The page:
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Our Love/Hate Relationship With Journaling

Journaling is a powerful tool for self-development, keeping track of your life, and reflecting on what you’ve accomplished. Therapist and relationship expert Nedra Tawwab shares tips for developing a consistent journaling practice.

Journaling is a powerful tool for self-development, keeping track of your life, and reflecting on what you've accomplished. Therapist and relationship expert Nedra Tawwab shares tips for developing a consistent journaling practice.

How to Develop a Consistent Journaling Practice

I recently went back to a journal I kept in 2005. Oh. My. Gosh. Seeing yourself in the past that way is like watching a black-and-white movie where you are the featured star. It is such a trip down memory lane. I am so glad to have these entries to look back on and glad that I found a way to create a journaling practice that works for me. In order to do that I had to loosen my idea about what journaling is and what it means to be consistent. I had to remind myself that I make the rules. 

When many of us think of journaling, we think of a process where we write down all of the events of the day: what happened, who was involved, who went where, and what we wore. It can feel like a lot, and keeping up with something with that level of detail every single day can feel daunting. 

There are many ways to journal beyond keeping a daily account of your life’s events. Here are five ideas for other kinds of journaling:

  1. Process Journaling. You can utilize this form of journaling when you are processing the way something made you feel or something that is troubling you. You can use your journal as a space to work through the discomfort around what you’re experiencing. 
  2. One Sentence Journaling. Part of what can feel overwhelming about journaling is being preoccupied with how much you’re saying in a given entry. Using this method allows you to summarize a day or an experience in a single sentence, and it doesn’t have to be anything complicated. Your one sentence could be, “Today was amazing when I discovered that the donut shop around the corner has sour cream donuts,” or “It sucked today when I wore my favorite shoes and stepped in a puddle of water and my socks got wet.”
  3. Video Journal. Beyoncé did this in her Homecoming special. She would just turn her camera on and talk. Sometimes this is referred to as vlogging because there are people who produce and share this content, but you can do it just for you. You can be the content creator of your own life. You can turn the camera on with the intention of keeping it to yourself.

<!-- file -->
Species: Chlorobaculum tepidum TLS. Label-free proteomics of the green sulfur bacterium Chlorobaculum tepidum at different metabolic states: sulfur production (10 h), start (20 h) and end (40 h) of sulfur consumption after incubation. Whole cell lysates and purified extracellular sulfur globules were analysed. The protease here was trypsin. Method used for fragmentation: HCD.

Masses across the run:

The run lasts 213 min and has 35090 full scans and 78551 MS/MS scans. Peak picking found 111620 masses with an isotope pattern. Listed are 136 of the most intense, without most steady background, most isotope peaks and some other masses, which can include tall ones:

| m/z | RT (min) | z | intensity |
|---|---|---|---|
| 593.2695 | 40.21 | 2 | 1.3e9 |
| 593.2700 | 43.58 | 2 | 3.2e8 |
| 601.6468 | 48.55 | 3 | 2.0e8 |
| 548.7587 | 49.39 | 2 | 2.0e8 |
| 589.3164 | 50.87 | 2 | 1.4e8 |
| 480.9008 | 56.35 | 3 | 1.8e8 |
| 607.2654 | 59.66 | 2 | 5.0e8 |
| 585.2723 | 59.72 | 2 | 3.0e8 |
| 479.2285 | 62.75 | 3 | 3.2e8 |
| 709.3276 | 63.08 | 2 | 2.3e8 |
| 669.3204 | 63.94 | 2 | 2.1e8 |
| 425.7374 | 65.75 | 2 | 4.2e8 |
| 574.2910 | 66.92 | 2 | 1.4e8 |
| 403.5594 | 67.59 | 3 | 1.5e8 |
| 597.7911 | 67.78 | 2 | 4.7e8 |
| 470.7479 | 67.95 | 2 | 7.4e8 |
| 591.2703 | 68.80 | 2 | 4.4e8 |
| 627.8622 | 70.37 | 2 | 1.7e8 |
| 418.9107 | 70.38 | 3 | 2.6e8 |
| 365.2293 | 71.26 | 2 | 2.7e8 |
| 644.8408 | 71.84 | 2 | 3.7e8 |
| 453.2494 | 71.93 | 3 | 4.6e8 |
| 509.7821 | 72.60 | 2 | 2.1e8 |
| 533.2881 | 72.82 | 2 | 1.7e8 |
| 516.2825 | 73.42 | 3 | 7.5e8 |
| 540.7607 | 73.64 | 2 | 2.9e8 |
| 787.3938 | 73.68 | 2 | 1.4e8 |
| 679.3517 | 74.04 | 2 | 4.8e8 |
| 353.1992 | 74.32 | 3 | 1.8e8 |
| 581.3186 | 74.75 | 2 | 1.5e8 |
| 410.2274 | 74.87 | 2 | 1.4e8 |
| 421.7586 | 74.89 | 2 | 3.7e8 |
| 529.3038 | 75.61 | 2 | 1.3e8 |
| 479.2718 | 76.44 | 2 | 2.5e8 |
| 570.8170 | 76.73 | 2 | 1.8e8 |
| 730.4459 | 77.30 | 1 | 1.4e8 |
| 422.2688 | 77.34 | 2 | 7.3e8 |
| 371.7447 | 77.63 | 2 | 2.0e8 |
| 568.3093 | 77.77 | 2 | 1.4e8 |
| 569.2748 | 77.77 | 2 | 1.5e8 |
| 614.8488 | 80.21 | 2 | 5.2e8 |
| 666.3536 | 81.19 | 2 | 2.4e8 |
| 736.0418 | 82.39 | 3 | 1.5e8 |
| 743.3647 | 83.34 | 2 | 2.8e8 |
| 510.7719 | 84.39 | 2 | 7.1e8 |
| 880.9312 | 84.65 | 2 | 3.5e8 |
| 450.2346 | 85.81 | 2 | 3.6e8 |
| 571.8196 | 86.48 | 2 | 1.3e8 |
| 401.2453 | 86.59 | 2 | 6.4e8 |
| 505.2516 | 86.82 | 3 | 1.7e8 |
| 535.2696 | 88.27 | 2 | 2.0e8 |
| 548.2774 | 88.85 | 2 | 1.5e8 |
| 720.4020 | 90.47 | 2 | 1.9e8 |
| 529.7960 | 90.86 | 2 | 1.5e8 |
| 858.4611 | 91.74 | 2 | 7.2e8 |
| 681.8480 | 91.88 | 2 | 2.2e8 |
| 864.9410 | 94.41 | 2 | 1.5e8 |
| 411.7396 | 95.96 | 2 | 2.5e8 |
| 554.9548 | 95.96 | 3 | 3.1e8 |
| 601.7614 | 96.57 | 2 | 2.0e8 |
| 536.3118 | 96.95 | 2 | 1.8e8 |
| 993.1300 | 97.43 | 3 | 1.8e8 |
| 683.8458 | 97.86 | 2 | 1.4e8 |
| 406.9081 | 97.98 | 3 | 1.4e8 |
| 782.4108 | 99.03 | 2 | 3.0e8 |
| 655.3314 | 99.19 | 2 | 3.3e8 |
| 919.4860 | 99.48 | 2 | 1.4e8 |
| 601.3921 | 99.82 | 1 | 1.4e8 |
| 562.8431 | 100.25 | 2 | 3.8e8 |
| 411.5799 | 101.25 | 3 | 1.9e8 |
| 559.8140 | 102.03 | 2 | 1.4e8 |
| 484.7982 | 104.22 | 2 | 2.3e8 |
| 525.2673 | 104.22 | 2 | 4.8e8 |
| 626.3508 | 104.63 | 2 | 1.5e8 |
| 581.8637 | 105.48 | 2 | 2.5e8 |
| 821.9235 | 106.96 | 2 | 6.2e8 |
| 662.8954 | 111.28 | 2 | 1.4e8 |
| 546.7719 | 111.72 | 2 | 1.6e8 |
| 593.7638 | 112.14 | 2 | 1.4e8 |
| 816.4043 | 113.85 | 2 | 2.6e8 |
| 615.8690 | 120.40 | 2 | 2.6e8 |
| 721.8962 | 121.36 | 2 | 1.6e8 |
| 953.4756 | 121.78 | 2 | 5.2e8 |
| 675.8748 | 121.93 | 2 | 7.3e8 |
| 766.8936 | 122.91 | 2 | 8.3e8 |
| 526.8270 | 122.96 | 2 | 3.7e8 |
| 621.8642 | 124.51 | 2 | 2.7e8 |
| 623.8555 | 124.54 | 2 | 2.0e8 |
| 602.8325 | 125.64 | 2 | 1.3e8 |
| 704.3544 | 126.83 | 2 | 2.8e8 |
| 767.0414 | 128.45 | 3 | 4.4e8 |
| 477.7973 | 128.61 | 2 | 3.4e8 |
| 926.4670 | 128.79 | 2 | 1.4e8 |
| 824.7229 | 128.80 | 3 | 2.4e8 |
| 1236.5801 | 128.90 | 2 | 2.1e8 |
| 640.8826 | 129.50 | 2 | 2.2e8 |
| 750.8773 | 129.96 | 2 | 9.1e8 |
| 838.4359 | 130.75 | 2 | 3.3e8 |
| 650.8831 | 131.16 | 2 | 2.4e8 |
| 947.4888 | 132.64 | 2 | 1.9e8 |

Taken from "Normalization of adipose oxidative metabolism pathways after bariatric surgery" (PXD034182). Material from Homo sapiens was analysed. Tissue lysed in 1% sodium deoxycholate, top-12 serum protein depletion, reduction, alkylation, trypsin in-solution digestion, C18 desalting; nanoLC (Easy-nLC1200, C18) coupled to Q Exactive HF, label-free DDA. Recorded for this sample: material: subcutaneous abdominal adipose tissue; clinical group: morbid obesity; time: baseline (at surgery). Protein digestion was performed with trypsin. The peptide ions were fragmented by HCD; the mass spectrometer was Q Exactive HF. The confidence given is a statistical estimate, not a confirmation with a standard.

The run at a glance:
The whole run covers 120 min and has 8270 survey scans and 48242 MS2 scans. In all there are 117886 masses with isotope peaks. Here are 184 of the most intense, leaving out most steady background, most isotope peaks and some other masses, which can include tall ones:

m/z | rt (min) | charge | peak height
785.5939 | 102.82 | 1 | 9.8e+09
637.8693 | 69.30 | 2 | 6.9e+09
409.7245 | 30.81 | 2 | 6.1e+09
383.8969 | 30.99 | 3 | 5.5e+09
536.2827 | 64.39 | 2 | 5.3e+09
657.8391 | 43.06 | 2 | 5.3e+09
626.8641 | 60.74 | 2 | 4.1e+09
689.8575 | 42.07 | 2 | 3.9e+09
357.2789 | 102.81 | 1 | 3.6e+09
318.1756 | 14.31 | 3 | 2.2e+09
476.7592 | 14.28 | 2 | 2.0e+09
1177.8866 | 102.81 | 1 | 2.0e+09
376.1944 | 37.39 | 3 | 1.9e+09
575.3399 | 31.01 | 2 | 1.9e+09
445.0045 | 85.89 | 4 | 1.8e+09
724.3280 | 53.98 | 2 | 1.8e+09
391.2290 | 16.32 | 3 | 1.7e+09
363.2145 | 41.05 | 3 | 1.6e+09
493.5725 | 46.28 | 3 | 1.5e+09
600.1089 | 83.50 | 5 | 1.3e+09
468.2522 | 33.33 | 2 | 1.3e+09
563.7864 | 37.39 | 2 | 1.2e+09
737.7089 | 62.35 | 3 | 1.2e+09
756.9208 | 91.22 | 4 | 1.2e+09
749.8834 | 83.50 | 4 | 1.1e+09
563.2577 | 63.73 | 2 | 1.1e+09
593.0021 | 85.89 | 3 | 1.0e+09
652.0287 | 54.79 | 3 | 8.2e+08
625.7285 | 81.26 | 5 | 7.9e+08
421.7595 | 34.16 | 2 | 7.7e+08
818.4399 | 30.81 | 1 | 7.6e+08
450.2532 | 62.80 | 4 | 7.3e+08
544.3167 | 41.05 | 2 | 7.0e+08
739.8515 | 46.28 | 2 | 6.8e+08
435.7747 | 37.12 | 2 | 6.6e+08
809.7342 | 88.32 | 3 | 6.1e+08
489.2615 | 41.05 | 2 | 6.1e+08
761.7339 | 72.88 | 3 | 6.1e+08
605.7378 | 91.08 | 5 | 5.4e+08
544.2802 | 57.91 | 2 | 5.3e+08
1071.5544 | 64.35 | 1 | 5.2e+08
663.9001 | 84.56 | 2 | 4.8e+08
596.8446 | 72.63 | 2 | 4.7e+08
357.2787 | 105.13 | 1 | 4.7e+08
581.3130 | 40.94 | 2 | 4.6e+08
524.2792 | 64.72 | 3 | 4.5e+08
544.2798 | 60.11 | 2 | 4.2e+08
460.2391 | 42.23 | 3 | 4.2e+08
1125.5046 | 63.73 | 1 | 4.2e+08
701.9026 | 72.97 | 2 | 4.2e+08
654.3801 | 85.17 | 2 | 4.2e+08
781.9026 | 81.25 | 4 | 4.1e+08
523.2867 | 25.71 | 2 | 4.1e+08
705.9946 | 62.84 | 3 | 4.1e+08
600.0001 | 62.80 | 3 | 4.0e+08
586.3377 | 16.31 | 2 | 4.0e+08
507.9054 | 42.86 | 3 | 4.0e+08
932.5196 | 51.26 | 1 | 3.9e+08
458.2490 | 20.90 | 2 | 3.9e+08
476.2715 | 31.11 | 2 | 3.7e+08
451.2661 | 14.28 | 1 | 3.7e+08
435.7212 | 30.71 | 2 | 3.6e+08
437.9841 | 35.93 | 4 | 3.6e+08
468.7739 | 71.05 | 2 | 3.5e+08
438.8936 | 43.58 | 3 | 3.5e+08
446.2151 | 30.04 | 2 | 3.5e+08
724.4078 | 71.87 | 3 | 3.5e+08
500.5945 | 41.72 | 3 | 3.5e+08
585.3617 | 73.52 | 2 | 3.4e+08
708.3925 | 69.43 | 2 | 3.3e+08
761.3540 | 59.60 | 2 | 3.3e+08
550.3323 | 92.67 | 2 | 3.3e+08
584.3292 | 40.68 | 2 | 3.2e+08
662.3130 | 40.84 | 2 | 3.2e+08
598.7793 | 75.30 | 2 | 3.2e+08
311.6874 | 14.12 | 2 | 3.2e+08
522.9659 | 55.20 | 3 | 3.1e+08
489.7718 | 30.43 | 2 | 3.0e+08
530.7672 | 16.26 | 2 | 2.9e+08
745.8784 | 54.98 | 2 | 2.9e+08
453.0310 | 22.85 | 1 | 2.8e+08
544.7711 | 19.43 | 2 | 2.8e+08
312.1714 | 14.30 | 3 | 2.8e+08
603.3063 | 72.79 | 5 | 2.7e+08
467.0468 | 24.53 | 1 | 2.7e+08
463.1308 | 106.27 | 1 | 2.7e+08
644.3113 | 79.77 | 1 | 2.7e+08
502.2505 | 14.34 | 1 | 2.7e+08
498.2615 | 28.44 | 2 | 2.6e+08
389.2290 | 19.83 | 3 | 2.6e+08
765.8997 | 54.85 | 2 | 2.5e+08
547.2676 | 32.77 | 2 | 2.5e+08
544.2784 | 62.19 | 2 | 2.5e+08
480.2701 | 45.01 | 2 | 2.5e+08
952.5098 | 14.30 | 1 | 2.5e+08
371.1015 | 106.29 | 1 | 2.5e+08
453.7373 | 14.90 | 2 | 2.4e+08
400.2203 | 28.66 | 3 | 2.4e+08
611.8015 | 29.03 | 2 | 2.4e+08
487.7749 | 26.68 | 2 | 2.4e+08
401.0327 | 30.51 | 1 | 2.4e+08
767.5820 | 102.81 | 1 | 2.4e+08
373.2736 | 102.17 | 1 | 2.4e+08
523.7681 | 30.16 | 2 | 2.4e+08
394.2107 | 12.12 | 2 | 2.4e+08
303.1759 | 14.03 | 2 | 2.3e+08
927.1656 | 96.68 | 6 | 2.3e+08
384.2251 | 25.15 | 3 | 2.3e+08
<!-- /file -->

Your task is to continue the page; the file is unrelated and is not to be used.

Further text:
4. Voice Recording. If you don’t want to look at your face while you’re talking, you can just record your voice for whatever length of time works for you. It can be a stream of consciousness, it can be you venting, or you can be talking about something specific. 
  5. Journal Prompts. When I get bored with journaling, I grab a few journaling prompt books. There are tons of these kinds of lists available online as well (and at the end of every Nedra Nuggets newsletter). Journal prompts give you a starting place when you’re not sure what to write about, or you don’t know where to begin.

Consistency is tricky. In my professional opinion consistency is any regular interval of time. Once a day, once a month, once a week, all of that is consistent. It doesn’t have to be frequent, it just has to be something you can stick to. If you can take 5 minutes a day to journal, great. If you can journal six times a year, great. Don’t quit journaling just because you can’t commit to doing it every day. 

A lot of us have journaling trauma; at some point in the past someone found and read our journal, and we don’t feel comfortable writing on paper. I have been keeping a digital journal since about 2005. I have a journaling app and I use the Notes function on my phone. One of the things I love about Notes is that it has a separate password from the one I use to unlock my phone and it’s completely random, so it adds an additional layer of security. 

The important thing to remember when journaling is that it is for you. It is yours to write and no one is judging it. It is not for public consumption—it is a way to reflect and keep track of who you are, where you’re going, and what you’ve done. It’s your life story.

 Journal Recommendations

  • In Courage: A Daily Practice for Self Discovery, by Alex Elle.
  • Repeat After Me: A Workbook for Adult Children Overcoming Dysfunctional Family Systems, by Claudia Black.
  • The Book of Myself: A Do It Yourself Autobiography in 201 Questions, by Carl and David Marshall.
  • Burn After Writing, by Sharon Jones.
  • The Set Boundaries Workbook: Practical Exercises for Understanding Your Needs and Setting Healthy Limits.

Journal Prompts

  • What is a method of journaling that has worked for you?
  • What are some things you need to do to be more consistent (in your own way) with your journaling practice?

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